He said there was "no guarantee" Afghanistan would "be safe and stable forever", but the Afghan government now had 300,000 soldiers and police officers.
Asked if the Afghan army might collapse, as parts of the Iraqi army did in the face of Islamic State militants, Mr Fallon said Iraq's forces were "seen as sectarian" while the Afghan army had the "support of the whole population".
He said the UK was not "walking away entirely" and would continue to give help and support, including financial aid and military training.
The Taliban insurgency continues, and Afghan police said four of its officers had been killed and at least 10 were taken hostage when militants attacked a compound in the northern Badakhshan Province on Sunday.
Elsewhere, Maj Gen Richard Nugee, one of Britain's highest-ranking commanders in Afghanistan, said Afghan forces had proved they could "hold their ground" and defeat the Taliban.
At the scene
Robert Hall in Royal Wootton Bassett
It's a busy Monday on Wootton Bassett High Street, but pride in the past burns brightly here.
More than three years after the last repatriation cortege passed through, residents still talk of the days when the town fell silent and the bell tolled for the fallen.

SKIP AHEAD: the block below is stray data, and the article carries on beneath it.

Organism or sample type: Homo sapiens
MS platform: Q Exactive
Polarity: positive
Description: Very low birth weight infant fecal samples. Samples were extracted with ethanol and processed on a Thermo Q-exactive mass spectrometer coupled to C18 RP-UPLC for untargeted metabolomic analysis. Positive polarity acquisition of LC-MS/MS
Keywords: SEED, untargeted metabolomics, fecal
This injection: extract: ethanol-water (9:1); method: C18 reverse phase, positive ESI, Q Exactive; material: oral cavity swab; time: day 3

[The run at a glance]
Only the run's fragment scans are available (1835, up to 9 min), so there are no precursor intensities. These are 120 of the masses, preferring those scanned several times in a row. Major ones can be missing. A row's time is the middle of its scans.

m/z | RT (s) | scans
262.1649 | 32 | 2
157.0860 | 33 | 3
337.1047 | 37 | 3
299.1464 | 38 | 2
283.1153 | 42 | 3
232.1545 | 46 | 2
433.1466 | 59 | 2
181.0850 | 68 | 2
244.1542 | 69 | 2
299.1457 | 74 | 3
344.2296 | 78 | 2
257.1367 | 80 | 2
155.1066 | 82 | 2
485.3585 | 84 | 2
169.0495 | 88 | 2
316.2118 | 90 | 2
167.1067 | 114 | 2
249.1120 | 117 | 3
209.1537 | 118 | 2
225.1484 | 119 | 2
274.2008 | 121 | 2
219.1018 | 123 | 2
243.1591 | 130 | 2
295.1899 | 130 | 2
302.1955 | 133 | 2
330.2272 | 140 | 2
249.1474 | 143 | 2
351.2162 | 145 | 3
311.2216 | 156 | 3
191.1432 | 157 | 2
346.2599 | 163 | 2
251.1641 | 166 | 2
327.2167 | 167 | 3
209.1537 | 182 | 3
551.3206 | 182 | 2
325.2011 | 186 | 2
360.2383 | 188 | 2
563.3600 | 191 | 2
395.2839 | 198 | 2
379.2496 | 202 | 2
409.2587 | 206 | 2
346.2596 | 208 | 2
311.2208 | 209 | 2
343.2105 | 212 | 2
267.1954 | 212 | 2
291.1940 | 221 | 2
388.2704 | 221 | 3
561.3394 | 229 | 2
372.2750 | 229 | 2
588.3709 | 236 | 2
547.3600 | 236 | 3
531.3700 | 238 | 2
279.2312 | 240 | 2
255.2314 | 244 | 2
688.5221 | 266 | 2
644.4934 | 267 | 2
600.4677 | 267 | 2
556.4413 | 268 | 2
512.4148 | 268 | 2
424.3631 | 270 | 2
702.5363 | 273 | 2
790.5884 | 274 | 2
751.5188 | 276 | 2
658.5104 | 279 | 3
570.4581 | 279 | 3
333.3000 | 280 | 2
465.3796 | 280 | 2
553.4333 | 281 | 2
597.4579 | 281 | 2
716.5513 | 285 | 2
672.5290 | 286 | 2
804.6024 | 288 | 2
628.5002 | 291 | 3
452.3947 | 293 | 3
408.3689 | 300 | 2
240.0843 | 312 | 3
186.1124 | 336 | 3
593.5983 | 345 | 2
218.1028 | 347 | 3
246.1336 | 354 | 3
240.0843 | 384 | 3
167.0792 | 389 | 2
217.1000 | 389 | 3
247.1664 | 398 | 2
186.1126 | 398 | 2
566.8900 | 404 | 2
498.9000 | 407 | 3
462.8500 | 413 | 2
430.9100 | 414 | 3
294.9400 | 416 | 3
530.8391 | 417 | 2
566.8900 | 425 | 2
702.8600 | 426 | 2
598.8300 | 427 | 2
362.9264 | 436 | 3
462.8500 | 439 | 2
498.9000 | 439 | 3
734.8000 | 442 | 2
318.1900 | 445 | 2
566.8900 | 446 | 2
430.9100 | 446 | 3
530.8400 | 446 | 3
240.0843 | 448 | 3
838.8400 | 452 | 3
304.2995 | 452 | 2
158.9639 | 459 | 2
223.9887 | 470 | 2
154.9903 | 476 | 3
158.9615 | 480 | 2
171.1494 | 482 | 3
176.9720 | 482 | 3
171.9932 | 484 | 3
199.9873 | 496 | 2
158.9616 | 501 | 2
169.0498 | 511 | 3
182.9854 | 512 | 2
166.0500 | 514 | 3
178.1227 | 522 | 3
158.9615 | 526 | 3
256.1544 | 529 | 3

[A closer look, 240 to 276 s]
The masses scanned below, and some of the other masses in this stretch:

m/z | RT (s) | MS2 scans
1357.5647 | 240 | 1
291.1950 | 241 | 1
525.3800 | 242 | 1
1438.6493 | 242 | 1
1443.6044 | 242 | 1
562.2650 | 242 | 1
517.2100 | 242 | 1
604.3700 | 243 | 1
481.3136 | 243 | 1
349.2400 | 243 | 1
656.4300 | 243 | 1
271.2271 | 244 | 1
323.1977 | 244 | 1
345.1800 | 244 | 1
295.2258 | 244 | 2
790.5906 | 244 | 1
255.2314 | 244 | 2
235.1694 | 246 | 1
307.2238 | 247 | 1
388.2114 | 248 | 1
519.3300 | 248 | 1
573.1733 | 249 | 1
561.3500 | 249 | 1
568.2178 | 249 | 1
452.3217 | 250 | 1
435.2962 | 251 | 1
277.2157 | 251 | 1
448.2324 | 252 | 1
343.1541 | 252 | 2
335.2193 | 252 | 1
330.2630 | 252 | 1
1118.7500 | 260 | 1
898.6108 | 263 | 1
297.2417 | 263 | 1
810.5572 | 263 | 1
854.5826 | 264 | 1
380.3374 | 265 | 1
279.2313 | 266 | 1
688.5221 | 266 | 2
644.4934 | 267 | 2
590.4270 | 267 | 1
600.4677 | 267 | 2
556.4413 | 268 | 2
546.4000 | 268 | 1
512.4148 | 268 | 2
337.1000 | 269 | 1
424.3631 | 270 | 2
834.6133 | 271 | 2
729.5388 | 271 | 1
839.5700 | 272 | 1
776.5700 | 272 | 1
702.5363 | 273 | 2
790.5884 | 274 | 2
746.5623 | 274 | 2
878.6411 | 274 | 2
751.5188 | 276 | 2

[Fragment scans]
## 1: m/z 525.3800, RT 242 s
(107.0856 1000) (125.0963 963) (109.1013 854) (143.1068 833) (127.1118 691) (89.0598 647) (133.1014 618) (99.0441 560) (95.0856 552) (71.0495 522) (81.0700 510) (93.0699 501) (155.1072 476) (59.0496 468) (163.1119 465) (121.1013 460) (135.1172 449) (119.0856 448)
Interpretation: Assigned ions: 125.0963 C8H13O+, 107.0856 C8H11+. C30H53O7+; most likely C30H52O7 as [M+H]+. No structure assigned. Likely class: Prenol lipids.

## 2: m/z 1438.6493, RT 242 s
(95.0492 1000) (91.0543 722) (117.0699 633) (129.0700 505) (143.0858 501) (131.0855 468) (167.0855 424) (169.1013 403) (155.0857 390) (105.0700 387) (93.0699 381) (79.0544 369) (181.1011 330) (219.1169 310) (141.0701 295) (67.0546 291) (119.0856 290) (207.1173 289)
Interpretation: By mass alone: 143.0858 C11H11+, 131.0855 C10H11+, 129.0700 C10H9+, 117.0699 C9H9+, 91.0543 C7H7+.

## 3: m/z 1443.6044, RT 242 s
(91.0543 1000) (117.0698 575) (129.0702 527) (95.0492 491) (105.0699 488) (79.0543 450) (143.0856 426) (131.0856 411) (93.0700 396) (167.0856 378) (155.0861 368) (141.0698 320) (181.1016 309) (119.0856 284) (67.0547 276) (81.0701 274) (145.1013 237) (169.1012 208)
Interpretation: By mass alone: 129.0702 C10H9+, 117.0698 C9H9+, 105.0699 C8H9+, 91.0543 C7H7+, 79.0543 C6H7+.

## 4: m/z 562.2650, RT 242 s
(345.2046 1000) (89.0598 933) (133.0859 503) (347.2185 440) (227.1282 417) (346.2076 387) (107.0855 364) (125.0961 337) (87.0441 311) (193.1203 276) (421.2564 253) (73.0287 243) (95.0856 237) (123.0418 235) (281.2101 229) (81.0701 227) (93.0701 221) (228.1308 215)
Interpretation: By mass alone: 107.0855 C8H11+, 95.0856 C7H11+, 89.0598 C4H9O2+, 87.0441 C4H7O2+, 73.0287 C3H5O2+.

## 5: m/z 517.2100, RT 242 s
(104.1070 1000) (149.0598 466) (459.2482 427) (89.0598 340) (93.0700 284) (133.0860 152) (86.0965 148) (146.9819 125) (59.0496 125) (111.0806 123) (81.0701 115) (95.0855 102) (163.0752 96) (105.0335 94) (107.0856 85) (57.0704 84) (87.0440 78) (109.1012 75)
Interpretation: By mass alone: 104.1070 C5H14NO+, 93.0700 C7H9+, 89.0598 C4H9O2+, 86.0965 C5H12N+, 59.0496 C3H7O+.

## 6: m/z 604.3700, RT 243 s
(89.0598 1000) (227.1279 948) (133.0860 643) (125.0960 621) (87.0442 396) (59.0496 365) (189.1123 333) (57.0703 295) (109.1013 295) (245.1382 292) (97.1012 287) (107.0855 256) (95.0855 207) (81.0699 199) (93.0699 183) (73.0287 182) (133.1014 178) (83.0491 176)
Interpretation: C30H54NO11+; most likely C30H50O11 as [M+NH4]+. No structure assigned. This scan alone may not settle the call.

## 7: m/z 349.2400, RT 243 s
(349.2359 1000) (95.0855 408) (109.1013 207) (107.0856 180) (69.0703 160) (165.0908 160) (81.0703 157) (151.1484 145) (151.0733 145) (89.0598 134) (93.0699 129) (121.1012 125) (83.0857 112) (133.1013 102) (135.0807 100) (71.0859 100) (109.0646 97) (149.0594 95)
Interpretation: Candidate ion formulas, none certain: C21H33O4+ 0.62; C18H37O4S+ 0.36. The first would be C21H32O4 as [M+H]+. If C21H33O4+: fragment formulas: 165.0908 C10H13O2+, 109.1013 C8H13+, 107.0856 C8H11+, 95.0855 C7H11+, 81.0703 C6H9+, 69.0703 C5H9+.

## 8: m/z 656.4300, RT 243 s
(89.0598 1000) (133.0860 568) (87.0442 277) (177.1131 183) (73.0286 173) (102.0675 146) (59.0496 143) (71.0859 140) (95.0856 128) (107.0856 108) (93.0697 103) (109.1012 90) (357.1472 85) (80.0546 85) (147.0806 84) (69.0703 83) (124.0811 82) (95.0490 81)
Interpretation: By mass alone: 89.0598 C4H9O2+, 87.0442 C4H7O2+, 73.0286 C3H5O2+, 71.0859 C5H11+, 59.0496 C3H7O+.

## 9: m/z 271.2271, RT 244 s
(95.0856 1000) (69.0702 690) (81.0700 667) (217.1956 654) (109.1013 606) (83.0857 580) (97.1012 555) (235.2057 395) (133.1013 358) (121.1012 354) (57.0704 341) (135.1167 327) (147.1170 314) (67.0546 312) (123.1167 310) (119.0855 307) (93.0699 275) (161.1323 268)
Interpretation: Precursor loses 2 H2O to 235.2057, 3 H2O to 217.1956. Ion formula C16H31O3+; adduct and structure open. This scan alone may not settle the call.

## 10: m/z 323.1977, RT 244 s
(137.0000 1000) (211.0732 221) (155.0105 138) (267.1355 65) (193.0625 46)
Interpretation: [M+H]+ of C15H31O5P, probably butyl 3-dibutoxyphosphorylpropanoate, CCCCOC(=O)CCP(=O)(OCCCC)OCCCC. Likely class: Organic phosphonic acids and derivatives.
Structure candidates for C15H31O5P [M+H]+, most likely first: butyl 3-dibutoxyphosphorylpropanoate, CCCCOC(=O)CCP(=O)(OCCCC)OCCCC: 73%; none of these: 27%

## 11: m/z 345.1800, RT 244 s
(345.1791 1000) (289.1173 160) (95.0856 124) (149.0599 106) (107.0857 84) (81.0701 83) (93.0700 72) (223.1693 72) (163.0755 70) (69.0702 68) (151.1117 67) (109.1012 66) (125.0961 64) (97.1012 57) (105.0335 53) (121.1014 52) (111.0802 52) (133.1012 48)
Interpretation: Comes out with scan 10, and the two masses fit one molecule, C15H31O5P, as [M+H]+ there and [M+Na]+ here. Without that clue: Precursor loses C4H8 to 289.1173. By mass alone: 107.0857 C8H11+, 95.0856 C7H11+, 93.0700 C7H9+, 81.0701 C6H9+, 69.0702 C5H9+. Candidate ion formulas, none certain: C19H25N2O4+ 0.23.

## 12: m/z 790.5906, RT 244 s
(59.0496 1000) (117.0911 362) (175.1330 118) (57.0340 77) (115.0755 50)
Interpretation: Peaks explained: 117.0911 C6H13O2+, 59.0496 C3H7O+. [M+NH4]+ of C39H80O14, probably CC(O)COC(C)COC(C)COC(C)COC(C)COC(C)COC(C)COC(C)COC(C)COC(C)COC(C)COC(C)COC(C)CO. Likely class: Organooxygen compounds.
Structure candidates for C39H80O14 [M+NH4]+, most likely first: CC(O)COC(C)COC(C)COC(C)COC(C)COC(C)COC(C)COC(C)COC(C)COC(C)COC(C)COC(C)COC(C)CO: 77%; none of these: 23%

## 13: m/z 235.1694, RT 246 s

Town councillor Chris Wannall told me there was never any formal organisation, just a spontaneous desire to show support, which drew thousands from every corner of the UK.
Today, this is Royal Wootton Bassett, but this community never sought honour or media attention. Just the quiet satisfaction that it had done its duty.
Asked about the UK's 13-year military operation, he added: "Was it worth it? It's always difficult to say for those who have lost people here, but actually this country is a far better place and I believe we're safer in Britain."
General Sir Mike Jackson, former Chief of the General Staff of the British army, told BBC News that Afghanistan "without doubt is a better place than it was in the aftermath of 9/11."